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The case against calling it a bitcoin bubble

A street artist performs with soap bubbles in Prague
Reuters/David W. Cerny
Still plenty of inflating to do?
By Joon Ian Wong
Published Last updated This article is more than 2 years old.

The world’s most famous cryptocurrency is trading at record highs, but is it a bubble?

Looking at a chart of bitcoin’s price as it climbed and eventually overtook its long-held, previous all-time high, set in the final months of 2013, it’s easy to see why some people think it’s a bubble in danger of popping.

But Vikram Mansharamani, who wrote a book about identifying bubbles, says the bitcoin market exhibits fewer than two of the five major features of a fully inflated bubble. He lays out his argument in a LinkedIn post, which I’ve summarized in the scorecard below.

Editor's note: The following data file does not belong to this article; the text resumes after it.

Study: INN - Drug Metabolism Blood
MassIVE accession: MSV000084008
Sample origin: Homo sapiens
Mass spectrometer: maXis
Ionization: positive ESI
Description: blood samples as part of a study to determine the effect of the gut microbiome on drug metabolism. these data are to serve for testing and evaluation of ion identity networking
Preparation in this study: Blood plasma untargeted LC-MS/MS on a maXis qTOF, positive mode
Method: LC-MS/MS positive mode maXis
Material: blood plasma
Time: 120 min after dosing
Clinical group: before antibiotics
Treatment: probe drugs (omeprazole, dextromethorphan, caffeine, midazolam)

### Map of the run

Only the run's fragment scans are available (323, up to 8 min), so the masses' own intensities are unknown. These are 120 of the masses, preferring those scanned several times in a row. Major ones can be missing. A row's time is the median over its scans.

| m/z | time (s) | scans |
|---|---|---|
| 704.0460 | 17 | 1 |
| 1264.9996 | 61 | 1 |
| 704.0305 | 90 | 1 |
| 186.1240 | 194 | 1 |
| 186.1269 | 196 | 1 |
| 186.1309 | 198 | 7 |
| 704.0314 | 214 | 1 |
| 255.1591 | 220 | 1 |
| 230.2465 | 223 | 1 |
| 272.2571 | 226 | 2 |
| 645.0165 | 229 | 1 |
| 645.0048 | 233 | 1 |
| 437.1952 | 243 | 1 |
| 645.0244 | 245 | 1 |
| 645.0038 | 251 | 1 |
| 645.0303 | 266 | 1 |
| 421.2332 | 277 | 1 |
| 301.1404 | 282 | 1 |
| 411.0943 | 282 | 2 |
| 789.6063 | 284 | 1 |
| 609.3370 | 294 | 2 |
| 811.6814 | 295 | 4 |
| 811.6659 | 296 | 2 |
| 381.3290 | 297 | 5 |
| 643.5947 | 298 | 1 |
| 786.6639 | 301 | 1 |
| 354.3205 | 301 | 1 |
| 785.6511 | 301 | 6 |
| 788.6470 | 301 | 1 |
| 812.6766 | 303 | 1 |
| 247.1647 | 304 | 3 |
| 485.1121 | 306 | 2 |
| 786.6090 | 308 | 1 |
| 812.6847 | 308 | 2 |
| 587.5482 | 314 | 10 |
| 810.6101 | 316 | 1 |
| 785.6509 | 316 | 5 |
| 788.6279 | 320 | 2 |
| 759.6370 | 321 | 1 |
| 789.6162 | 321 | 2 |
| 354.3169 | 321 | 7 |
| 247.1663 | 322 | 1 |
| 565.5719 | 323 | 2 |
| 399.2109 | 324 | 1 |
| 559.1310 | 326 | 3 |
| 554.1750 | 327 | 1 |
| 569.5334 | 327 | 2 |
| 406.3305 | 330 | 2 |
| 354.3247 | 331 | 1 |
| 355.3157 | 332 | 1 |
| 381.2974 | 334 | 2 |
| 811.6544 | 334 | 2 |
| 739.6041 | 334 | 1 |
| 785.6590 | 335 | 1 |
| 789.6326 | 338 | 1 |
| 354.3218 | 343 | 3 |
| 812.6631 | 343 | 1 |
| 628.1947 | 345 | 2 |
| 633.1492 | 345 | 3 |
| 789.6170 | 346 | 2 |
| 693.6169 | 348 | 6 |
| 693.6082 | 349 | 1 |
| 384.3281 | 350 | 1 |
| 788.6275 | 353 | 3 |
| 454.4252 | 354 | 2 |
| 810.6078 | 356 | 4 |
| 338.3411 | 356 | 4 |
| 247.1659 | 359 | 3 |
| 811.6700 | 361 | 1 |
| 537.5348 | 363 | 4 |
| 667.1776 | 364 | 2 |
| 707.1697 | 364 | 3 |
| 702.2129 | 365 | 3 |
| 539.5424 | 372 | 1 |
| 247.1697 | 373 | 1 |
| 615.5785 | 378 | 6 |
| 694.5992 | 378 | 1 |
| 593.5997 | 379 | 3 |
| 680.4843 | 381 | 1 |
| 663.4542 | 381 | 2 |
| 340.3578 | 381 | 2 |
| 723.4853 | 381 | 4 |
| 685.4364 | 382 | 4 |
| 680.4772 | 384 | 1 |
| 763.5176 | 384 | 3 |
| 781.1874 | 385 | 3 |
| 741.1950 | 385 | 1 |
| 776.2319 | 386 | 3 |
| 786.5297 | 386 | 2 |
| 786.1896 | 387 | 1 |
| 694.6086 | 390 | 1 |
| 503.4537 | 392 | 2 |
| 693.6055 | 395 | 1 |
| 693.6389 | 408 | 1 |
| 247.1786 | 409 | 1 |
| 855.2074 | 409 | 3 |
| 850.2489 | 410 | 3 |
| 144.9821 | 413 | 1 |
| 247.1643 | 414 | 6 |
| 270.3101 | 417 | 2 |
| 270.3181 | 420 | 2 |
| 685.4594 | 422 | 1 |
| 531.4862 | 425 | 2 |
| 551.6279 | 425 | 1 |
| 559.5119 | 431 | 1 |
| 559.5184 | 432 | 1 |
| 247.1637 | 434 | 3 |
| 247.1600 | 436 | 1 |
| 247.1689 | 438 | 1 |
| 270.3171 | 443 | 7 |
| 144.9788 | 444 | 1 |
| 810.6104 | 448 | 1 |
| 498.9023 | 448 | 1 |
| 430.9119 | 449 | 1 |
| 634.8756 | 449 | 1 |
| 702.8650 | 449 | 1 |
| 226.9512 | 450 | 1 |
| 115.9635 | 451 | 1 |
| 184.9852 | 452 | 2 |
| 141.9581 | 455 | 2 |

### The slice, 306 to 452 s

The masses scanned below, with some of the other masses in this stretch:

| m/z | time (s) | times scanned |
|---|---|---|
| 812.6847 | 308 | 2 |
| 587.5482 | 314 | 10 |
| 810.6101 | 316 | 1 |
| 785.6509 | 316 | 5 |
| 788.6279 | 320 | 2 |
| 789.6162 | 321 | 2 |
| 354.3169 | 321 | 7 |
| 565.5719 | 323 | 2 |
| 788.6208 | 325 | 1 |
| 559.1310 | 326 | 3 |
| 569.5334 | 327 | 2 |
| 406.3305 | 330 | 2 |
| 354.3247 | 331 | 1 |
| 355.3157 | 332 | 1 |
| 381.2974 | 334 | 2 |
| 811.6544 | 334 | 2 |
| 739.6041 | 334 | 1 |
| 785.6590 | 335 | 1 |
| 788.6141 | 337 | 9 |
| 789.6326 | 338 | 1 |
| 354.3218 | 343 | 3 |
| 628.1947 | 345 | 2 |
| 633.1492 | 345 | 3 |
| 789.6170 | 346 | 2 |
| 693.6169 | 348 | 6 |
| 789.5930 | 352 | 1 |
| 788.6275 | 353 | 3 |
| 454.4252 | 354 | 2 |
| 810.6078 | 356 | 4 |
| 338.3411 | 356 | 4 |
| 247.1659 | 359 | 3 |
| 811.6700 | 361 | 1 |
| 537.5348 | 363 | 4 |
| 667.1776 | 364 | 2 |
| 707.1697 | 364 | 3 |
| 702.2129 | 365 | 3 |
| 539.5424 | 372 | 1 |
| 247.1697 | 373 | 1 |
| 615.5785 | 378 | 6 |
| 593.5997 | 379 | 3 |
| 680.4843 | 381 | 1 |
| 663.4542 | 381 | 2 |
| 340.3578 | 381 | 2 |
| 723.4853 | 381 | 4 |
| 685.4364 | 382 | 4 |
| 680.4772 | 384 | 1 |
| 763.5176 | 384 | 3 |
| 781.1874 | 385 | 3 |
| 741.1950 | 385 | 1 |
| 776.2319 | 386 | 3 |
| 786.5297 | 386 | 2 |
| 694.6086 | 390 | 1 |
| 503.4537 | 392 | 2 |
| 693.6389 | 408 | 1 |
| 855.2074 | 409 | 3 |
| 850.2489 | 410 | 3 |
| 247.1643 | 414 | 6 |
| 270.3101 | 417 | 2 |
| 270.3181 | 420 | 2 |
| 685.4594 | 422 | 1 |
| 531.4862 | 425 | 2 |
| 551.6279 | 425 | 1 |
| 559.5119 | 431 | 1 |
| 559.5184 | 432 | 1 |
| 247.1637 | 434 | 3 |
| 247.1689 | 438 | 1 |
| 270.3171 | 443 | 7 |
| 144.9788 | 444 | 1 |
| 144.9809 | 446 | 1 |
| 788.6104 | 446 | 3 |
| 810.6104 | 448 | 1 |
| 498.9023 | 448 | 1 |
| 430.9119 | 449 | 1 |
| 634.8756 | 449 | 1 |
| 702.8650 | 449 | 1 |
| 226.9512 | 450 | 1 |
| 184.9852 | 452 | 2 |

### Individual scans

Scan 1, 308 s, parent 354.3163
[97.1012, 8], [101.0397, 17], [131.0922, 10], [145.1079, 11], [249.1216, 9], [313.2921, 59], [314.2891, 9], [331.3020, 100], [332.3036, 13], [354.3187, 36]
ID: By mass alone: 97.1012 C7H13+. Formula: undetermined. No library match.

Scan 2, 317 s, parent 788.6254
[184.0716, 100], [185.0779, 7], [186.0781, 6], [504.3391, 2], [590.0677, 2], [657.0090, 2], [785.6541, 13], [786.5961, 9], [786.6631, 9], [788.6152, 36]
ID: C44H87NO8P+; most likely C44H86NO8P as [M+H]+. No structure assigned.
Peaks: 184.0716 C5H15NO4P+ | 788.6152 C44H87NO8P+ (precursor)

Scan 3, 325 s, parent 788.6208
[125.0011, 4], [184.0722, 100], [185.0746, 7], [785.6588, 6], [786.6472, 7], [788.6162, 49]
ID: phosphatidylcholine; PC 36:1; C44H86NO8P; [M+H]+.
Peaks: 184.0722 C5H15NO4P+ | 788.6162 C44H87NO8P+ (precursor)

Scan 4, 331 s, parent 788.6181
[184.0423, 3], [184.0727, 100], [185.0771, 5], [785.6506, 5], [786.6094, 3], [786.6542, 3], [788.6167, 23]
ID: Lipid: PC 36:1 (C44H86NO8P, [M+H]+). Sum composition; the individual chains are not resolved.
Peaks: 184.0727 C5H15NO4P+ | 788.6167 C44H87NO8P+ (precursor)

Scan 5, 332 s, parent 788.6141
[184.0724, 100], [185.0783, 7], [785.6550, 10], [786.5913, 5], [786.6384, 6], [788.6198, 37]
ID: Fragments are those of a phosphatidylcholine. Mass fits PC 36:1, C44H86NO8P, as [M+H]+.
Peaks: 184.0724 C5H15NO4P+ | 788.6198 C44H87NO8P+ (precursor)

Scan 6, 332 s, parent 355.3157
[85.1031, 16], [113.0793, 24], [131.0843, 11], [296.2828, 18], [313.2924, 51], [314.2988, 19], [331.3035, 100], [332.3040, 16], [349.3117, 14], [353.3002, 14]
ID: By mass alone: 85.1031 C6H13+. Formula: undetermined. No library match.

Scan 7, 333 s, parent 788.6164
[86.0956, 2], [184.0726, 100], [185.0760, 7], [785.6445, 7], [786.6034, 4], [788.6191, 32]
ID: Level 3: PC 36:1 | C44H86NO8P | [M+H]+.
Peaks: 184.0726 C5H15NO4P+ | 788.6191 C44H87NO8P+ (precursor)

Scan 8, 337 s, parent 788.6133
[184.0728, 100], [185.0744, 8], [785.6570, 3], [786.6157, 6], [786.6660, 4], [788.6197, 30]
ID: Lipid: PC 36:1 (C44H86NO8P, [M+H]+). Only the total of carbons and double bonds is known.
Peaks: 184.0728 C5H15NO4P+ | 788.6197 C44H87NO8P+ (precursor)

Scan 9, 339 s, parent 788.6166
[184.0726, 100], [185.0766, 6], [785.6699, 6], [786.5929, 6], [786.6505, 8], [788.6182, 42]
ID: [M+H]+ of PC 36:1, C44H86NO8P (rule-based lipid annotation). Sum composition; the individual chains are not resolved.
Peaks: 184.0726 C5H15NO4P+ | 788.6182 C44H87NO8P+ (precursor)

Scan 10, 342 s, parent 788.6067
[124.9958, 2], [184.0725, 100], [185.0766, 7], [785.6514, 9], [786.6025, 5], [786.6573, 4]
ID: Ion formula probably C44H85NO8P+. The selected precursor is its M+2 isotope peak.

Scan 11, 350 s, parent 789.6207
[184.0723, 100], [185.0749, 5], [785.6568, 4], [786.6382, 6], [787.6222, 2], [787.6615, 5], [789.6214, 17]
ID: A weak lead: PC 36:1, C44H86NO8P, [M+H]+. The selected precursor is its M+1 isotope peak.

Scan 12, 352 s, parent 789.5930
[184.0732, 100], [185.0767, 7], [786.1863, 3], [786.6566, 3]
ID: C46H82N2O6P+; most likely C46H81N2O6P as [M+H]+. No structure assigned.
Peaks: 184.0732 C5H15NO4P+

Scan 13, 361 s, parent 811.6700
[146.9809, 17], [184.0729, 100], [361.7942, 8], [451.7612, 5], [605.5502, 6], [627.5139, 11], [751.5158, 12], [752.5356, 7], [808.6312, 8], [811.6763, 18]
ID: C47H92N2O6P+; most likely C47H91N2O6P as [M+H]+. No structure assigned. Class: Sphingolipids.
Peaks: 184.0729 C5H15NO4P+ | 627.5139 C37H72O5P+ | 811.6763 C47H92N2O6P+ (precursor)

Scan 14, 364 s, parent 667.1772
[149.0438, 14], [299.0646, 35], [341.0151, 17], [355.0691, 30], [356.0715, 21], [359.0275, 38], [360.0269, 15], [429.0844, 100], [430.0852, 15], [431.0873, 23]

Reflexivity: Higher prices increase demand
Leverage: Futures contracts and other instruments
Psychology: Overconfidence and “religious” conviction
Politics: Regulations and moral hazards
Maturity: Potential market remaining
Total (out of five)

Another blogger has weighed in with his own interpretation of the market using Mansharamani’s framework and concludes that trade in the cryptocurrency is a tad frothier. Whereas Mansharamani gives bitcoin half mark for “reflexivity”—the idea that an asset’s rising price increases demand for it, which investors like George Soros subscribe to—SG Kinsmann’s analysis gives bitcoin a full point for reflexivity. The argument for doing so? Transaction volumes and fees, which indicate demand, have risen along with the price.

Still, that puts bitcoin at just two out of five marks for bubble indicators.

Bubble or not, bitcoin investors are in for some price action this week. The US Securities and Exchange Commission only has five more days before it must issue a decision on a bitcoin exchange-traded fund, which could really open the floodgates of demand for bitcoin—or bring the price crashing back down.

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